of their community. In 1920, they established the General Union
of Palestinian Women, which supported women in the territories and
in the Palestinian diaspora.
34 Women’s role in public life gained new momentum in the 1970s,
as they got involved in the fight against occupation and became
more active in society and the economy, among other things by creating
co-operatives. In the 1980s, they also had a part in the first intifada.
35 Peace building and the women’s cause are peculiarly intertwined
in the Palestinian territories, because women are affected by crises
and conflicts disproportionately.
36 In 1992, when several technical teams were formed to support
the peace negotiations, the Women’s Affairs Technical Committee
(WATC) was one of them. At the same time, the WATC was intended
to be part of the organisation and infrastructure building of a
future Palestinian state, to integrate gender into all preparatory
work in support of the peace process, and to build state institutions
consistently with the principle of equality among Palestinians regardless
of sex, religion or race, as affirmed by the Declaration of Independence.
Women are particularly involved in peace building even at
non-governmental organisation level, sometimes even across borders
between conflicting parties. To mention an excellent example, two
women, Naomi Chazan and
Farhat-Naser, took the initiative of creating a partnership between
Palestinian and Israeli women’s organisations during the first intifada.
This special partnership is called Jerusalem Link.Note
partner organisations carry out separate initiatives to address
the needs of women on each side, as well as joint peace-building
6 Violence against women
38 While Palestinian men are most vulnerable to conflict-related
violence, women are exposed to violence from a range of sources
including the conflict with Israel, the intra-Palestinian divide
and domestic violence.
A 2005 survey on domestic violence showed that over 60% of
women had been psychologically abused, 23% had experienced physical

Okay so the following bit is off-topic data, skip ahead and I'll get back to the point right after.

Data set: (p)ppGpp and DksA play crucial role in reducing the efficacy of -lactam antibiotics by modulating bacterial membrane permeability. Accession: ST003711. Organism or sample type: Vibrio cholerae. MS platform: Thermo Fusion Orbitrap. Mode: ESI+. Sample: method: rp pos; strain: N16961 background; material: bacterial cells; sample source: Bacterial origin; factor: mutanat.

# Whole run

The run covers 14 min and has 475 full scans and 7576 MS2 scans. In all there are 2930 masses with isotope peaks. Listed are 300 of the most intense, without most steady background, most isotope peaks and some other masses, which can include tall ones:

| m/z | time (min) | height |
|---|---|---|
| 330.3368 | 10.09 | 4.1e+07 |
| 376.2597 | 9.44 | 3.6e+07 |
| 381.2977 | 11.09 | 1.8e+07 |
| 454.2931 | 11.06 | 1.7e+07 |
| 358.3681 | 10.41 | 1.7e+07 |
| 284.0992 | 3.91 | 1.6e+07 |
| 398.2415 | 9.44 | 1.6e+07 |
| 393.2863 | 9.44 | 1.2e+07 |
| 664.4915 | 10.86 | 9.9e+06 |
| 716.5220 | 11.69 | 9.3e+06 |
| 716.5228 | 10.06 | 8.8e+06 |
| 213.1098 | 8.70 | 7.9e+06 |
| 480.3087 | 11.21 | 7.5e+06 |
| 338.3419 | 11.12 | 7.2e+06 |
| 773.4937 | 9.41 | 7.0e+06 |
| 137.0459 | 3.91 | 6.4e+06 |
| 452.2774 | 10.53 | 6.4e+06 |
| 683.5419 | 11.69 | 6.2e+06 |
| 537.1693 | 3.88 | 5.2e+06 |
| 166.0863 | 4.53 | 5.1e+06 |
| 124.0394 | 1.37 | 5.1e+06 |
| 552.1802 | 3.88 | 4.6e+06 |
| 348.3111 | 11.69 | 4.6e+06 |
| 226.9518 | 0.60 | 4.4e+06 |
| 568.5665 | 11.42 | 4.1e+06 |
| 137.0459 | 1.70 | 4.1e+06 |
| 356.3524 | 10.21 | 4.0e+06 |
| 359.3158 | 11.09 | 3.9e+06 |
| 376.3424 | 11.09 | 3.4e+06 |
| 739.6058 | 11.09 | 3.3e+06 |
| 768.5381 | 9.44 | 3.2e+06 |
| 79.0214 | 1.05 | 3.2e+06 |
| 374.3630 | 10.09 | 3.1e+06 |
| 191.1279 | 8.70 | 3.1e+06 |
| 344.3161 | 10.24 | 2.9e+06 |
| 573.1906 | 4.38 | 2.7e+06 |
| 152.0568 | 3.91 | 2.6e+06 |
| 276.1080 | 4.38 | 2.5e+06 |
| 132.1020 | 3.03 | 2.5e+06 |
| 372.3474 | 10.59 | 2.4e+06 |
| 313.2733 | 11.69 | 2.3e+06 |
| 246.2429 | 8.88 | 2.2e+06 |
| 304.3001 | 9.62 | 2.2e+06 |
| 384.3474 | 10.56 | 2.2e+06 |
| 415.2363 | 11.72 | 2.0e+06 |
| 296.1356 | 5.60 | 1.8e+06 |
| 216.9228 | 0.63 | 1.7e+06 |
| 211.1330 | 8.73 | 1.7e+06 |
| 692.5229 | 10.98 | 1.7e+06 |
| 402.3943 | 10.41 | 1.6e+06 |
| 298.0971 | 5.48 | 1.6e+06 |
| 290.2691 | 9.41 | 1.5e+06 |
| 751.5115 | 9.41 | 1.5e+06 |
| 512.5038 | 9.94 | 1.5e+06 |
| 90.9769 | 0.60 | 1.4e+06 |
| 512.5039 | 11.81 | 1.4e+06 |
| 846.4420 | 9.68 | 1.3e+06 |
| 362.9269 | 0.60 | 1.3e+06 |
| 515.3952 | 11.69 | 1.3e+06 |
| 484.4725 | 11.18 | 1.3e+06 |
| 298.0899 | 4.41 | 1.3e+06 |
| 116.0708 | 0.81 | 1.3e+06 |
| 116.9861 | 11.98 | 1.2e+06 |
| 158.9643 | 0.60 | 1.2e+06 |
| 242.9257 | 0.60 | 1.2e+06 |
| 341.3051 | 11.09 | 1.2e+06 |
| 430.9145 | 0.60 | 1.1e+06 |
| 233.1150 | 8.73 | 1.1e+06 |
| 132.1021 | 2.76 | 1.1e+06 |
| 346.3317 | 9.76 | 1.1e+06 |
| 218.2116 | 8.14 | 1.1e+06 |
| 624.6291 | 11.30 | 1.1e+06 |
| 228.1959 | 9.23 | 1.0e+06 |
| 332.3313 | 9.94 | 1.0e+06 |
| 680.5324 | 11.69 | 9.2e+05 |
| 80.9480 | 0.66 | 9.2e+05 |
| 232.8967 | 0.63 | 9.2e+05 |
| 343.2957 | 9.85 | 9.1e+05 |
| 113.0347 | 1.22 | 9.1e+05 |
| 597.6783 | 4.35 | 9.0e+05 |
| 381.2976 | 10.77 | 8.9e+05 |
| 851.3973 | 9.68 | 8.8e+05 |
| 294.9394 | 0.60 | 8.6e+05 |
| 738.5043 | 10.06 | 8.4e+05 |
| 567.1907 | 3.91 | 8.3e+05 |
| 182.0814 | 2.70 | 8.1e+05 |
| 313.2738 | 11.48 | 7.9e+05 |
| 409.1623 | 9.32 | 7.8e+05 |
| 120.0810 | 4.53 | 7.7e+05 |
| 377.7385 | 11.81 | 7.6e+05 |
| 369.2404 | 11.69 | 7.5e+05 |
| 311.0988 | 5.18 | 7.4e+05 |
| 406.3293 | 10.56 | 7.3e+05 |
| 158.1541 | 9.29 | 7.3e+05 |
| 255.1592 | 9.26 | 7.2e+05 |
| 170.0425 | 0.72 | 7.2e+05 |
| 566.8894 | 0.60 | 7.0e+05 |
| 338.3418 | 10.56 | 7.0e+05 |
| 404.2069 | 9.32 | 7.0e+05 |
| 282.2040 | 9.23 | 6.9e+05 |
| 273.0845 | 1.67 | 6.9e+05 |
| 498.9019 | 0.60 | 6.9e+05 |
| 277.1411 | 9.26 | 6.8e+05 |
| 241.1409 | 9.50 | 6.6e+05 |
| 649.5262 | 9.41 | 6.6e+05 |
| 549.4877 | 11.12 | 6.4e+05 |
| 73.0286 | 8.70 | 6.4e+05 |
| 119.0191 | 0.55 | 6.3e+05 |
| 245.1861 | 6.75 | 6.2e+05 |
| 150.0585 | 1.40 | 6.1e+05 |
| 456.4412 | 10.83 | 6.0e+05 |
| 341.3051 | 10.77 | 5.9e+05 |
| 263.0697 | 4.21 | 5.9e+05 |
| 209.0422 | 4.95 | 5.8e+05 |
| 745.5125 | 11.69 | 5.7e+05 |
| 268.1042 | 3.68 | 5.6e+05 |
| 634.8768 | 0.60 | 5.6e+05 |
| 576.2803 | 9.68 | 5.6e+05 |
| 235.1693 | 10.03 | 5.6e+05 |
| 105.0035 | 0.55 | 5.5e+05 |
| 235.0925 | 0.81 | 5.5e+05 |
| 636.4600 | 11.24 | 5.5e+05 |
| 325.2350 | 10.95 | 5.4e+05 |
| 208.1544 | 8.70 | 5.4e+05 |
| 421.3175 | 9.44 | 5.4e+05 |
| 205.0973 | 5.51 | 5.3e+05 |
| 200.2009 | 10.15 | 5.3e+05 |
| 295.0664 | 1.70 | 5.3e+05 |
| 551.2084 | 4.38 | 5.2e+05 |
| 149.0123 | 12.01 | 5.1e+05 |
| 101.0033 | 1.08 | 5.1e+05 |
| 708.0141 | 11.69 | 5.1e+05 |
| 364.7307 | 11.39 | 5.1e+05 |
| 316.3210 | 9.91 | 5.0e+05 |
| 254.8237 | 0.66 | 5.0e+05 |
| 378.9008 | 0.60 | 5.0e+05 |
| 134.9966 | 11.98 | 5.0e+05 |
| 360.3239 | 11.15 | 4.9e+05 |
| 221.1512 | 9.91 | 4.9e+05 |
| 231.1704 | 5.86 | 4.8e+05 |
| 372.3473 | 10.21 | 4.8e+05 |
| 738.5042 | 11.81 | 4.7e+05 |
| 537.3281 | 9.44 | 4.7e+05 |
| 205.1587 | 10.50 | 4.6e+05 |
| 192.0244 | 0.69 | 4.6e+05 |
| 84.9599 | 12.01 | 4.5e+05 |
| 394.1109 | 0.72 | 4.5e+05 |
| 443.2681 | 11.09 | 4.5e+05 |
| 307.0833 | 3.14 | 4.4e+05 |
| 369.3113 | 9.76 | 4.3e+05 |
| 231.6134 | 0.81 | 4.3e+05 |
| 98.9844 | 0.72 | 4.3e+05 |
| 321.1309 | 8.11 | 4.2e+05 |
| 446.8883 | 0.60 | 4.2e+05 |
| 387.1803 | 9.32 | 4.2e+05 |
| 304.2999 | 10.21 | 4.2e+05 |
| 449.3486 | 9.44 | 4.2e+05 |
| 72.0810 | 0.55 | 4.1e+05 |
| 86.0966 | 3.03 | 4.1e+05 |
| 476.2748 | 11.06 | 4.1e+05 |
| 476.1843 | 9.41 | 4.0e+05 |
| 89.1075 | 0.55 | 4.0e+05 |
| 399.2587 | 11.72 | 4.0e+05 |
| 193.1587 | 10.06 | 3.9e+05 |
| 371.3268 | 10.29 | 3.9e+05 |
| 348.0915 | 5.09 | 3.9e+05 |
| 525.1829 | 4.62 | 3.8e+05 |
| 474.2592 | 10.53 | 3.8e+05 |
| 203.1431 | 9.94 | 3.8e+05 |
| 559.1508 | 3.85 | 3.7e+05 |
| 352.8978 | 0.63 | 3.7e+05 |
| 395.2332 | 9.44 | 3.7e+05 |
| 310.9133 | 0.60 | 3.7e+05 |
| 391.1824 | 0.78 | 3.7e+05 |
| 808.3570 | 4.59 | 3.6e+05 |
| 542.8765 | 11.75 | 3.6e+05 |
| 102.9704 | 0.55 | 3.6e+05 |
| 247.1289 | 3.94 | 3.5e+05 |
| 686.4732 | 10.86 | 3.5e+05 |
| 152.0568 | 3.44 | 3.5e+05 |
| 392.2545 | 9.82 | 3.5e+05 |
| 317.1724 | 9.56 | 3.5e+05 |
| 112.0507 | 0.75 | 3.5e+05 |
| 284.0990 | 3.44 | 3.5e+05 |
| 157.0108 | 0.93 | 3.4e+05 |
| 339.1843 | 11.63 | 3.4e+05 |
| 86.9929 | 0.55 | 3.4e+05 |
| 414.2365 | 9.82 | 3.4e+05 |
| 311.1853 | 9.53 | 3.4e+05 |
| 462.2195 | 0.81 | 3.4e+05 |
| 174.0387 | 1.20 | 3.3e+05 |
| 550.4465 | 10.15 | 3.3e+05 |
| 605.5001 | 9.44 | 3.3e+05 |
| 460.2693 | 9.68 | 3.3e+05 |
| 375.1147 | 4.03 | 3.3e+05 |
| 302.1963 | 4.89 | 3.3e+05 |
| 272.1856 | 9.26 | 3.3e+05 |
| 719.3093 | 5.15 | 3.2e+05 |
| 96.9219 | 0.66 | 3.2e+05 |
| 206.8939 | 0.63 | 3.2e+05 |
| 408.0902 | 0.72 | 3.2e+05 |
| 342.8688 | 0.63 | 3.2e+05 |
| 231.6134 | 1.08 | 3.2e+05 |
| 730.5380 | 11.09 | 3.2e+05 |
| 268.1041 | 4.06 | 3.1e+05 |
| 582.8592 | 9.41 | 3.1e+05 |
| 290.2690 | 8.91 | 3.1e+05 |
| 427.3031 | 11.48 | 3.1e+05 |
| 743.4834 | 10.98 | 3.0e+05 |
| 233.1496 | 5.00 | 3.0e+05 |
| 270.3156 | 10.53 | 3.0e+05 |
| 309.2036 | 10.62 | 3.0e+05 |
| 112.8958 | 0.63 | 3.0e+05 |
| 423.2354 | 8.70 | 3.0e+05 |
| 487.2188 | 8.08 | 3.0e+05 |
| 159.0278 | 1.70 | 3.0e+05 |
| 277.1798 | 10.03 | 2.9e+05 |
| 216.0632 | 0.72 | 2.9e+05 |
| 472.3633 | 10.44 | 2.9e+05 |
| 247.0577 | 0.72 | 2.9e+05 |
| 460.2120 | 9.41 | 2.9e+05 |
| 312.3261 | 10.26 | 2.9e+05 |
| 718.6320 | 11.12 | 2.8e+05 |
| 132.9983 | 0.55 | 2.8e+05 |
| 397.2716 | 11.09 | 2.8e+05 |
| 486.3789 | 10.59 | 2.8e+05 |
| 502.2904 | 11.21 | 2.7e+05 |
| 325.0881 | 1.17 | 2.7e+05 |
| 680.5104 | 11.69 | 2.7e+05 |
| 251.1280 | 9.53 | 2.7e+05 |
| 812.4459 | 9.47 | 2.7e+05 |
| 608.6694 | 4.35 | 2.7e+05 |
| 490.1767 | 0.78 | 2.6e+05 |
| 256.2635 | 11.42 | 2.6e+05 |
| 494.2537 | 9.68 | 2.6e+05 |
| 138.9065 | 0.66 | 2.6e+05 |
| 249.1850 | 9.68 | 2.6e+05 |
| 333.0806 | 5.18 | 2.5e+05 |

violence and 11% had been victims of sexual violence.Note
40 Gender-based and domestic violence goes largely unreported,
as victims seeking legal recourse against perpetrators, especially
within the family, face social stigma, intimidation and ostracism.
Data from the Palestinian Central Bureau of Statistics show that
only 1.2% of victims report violence. Being only marginally represented
among judges, lawyers and police forces, women are often reluctant
to seek justice. In addition, the effectiveness and credibility
of law enforcement institutions of the Palestinian Authority is
undermined by a weak compliance with the rule of law, a complex
legal situation and the highly unstable political situation. This has
paved the way for a resurgence of informal justice based on customary
laws, which strongly discriminate against women.
41 There is no specific provision on gender-based violence in
the penal codes in force in the Territories. A matter of serious
concern is the existence of rules that can be considered as justifications
of so-called honour crimes, including killings. The law applicable
in the West Bank contains provisions reducing the sentence for perpetrators
who commit a crime in a “state of great fury”, applicable also to
men who kill their female relatives under “suspicious” circumstances.
These norms are in contrast with Articles 9 and 10 of the Basic
The practice of honour killings is not specific to the Muslim
community: of the 18 victims identified by the Independent Commission
for Human Rights (ICHR, Palestine’s national human rights institution)
in 2007, several were Christian. “We have no law, and no respect
for any law. We are not only asking for a change in law and criminal
process but change in the entire judicial system”, stated Attorney
Halima Abu-Sulb of the Women’s Centre for Legal Aid and Counselling,
Ramallah, in 2005.Note
43 In 2008, the Palestinian Council of Ministries established
a National Committee on Combating Violence Against Women, led by
the Ministry of Women’s Affairs. The Committee is composed of a
wide range of members, including governmental institutions and non-governmental
organisations represented by the NGO Forum for combating violence
against women (Al Muntada) and the General Union of Palestinian
44 On 11 January 2011, the Palestinian government approved a
National Strategic Plan to combat violence against women, to be
enforced during the period 2011-2019. The plan considers violence